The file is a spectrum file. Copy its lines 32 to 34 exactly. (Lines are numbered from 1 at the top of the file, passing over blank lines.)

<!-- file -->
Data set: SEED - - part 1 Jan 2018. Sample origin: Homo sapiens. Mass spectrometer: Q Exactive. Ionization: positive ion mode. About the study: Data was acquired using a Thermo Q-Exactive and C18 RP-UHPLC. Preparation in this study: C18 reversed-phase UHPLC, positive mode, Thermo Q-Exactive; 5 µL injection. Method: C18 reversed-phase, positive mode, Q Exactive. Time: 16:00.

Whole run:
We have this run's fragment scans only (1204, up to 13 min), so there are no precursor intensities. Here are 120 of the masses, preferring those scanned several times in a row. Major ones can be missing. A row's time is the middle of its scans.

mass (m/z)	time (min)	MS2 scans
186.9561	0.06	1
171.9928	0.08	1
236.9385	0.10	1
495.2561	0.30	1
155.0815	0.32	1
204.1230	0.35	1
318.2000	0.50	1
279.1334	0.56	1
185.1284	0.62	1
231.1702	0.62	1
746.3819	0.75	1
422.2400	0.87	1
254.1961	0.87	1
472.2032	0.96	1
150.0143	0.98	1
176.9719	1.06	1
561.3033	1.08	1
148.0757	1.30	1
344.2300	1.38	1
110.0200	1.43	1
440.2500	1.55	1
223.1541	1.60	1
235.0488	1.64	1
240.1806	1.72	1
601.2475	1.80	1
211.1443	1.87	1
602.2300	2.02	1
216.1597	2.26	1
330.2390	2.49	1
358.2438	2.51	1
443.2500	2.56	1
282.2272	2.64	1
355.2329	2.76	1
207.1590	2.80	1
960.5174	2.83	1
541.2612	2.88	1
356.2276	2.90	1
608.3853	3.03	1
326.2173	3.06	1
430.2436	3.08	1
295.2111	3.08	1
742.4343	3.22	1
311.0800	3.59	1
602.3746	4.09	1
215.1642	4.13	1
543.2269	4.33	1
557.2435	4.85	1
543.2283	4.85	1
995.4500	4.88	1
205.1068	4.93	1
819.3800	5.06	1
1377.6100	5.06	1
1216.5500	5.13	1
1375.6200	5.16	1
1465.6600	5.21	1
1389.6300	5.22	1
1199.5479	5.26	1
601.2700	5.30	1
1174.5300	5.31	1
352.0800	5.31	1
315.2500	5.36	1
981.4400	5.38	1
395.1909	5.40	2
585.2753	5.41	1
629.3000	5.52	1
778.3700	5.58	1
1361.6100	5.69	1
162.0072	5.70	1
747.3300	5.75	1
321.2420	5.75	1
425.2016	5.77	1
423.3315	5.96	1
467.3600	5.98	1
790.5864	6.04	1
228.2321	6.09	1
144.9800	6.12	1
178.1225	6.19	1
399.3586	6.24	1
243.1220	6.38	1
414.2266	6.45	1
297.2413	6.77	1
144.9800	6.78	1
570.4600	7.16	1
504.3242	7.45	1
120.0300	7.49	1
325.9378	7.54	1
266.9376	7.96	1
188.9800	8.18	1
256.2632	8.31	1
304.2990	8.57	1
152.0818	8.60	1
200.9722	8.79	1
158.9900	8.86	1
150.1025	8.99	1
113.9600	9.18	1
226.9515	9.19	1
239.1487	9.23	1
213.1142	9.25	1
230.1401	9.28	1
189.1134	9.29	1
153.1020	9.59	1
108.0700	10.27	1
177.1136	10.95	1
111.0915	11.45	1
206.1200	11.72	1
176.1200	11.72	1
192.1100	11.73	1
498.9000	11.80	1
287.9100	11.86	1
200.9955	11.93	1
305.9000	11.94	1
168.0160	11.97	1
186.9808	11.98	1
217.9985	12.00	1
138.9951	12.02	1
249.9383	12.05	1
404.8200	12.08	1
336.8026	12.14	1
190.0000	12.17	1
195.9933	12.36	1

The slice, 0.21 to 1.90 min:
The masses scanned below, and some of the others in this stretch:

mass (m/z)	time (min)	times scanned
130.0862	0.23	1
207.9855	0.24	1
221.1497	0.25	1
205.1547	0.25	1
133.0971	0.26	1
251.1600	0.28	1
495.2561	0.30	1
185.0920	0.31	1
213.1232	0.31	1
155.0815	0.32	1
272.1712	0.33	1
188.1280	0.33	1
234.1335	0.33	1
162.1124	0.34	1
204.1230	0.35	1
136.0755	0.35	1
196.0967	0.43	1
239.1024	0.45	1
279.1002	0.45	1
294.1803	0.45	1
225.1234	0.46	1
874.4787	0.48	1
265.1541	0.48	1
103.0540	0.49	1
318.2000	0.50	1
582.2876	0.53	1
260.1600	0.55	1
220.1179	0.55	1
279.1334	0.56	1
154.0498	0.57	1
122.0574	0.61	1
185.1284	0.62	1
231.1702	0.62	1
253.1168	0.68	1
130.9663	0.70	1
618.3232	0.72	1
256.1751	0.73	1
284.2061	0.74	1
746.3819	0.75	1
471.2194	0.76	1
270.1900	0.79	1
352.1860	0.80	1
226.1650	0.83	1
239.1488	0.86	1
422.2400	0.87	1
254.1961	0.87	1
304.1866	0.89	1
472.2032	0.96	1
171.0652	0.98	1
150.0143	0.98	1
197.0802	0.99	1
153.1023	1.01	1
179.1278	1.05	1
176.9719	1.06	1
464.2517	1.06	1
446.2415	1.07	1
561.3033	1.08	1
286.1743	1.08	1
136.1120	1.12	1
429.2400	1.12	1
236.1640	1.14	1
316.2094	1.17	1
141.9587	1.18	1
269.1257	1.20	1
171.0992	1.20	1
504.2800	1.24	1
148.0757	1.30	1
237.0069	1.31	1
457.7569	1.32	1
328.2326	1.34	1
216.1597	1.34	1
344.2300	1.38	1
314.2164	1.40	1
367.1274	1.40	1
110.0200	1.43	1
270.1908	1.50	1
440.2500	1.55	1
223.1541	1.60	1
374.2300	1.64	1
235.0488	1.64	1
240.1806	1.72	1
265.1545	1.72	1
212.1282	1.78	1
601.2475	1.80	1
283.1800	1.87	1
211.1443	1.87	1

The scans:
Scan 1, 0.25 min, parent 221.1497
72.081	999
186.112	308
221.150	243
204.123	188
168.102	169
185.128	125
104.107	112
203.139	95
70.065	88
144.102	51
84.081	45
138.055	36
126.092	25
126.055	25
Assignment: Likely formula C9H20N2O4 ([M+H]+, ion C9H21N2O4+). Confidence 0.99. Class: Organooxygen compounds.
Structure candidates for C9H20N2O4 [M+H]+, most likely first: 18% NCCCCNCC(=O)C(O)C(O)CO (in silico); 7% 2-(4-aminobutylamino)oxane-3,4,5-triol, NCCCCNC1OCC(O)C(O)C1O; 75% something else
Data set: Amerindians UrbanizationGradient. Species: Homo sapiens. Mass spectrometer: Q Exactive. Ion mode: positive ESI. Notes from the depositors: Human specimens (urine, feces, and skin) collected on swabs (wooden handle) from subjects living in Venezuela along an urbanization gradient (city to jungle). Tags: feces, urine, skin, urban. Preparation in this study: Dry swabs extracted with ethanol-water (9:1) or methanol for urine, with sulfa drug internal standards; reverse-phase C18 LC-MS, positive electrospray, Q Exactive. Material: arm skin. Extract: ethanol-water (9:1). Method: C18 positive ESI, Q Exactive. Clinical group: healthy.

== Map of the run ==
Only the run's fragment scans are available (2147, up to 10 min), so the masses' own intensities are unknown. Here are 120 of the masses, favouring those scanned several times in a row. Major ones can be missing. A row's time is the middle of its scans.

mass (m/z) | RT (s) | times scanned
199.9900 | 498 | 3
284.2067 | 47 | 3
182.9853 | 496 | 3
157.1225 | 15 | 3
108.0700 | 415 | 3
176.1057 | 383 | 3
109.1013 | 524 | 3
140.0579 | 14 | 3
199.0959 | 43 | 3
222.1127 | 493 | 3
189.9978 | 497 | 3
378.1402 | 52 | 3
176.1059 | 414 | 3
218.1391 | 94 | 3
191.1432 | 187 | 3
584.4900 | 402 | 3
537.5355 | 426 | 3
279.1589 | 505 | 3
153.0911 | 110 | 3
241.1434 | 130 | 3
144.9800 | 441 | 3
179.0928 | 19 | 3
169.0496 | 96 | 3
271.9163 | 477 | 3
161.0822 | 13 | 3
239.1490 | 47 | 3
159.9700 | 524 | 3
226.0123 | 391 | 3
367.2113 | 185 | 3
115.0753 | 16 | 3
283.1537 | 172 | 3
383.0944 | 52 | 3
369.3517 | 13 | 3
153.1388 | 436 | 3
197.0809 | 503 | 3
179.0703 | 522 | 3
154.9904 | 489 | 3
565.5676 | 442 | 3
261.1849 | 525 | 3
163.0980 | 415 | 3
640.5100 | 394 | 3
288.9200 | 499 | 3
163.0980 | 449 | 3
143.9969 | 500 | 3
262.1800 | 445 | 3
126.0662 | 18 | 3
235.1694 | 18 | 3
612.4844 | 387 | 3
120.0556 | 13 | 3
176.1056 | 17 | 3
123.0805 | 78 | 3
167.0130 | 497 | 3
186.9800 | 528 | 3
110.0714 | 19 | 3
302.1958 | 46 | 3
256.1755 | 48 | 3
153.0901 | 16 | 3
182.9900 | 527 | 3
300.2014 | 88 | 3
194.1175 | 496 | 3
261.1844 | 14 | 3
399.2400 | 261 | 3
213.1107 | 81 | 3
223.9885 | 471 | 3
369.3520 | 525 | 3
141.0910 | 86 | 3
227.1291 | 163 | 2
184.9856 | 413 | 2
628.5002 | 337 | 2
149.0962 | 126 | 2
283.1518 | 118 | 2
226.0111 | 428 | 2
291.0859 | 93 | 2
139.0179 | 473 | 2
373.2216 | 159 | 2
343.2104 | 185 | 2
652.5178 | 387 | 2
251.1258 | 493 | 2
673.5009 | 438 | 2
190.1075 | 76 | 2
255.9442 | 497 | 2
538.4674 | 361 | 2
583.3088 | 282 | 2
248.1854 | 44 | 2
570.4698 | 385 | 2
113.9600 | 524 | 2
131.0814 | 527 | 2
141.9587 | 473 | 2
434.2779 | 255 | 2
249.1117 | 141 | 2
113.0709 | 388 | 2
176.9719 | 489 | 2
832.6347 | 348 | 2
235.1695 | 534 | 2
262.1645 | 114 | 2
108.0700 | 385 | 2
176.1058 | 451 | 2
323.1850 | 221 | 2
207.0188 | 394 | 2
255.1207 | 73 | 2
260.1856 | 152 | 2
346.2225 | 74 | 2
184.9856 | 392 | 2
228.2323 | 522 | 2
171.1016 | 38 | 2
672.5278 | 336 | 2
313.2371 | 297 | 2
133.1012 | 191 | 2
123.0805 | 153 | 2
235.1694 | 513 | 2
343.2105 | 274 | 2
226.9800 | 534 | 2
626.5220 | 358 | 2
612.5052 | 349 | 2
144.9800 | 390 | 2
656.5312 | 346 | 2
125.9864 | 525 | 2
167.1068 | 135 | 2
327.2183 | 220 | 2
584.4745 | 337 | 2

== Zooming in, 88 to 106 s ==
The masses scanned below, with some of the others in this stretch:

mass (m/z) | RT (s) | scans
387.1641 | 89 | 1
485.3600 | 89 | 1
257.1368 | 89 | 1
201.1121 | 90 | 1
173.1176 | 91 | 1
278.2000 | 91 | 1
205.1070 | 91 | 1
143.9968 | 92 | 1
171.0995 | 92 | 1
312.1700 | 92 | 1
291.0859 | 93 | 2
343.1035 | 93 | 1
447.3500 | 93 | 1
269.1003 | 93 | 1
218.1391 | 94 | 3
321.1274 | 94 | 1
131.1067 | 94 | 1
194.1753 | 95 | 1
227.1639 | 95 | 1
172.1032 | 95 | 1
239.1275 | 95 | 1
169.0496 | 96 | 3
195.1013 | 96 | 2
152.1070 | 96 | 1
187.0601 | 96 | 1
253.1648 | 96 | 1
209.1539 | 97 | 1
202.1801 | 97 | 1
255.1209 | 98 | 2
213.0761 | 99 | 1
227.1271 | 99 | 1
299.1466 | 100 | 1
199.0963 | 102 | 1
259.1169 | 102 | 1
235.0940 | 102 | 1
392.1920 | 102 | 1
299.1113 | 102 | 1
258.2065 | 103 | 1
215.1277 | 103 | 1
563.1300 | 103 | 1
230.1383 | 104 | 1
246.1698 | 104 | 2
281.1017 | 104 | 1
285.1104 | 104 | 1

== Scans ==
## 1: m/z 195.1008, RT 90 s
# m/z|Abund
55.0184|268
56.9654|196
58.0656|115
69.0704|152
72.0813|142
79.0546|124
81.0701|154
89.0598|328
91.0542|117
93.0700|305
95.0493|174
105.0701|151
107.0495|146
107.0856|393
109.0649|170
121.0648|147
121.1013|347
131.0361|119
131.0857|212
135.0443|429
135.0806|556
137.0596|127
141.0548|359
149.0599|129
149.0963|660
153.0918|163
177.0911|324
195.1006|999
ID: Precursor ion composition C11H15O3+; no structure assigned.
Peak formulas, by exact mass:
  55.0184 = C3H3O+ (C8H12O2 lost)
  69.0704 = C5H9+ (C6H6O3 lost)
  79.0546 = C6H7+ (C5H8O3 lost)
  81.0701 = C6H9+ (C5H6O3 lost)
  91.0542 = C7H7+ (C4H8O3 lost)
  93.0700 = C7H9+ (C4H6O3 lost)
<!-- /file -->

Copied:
216.1597	2.26	1
330.2390	2.49	1
358.2438	2.51	1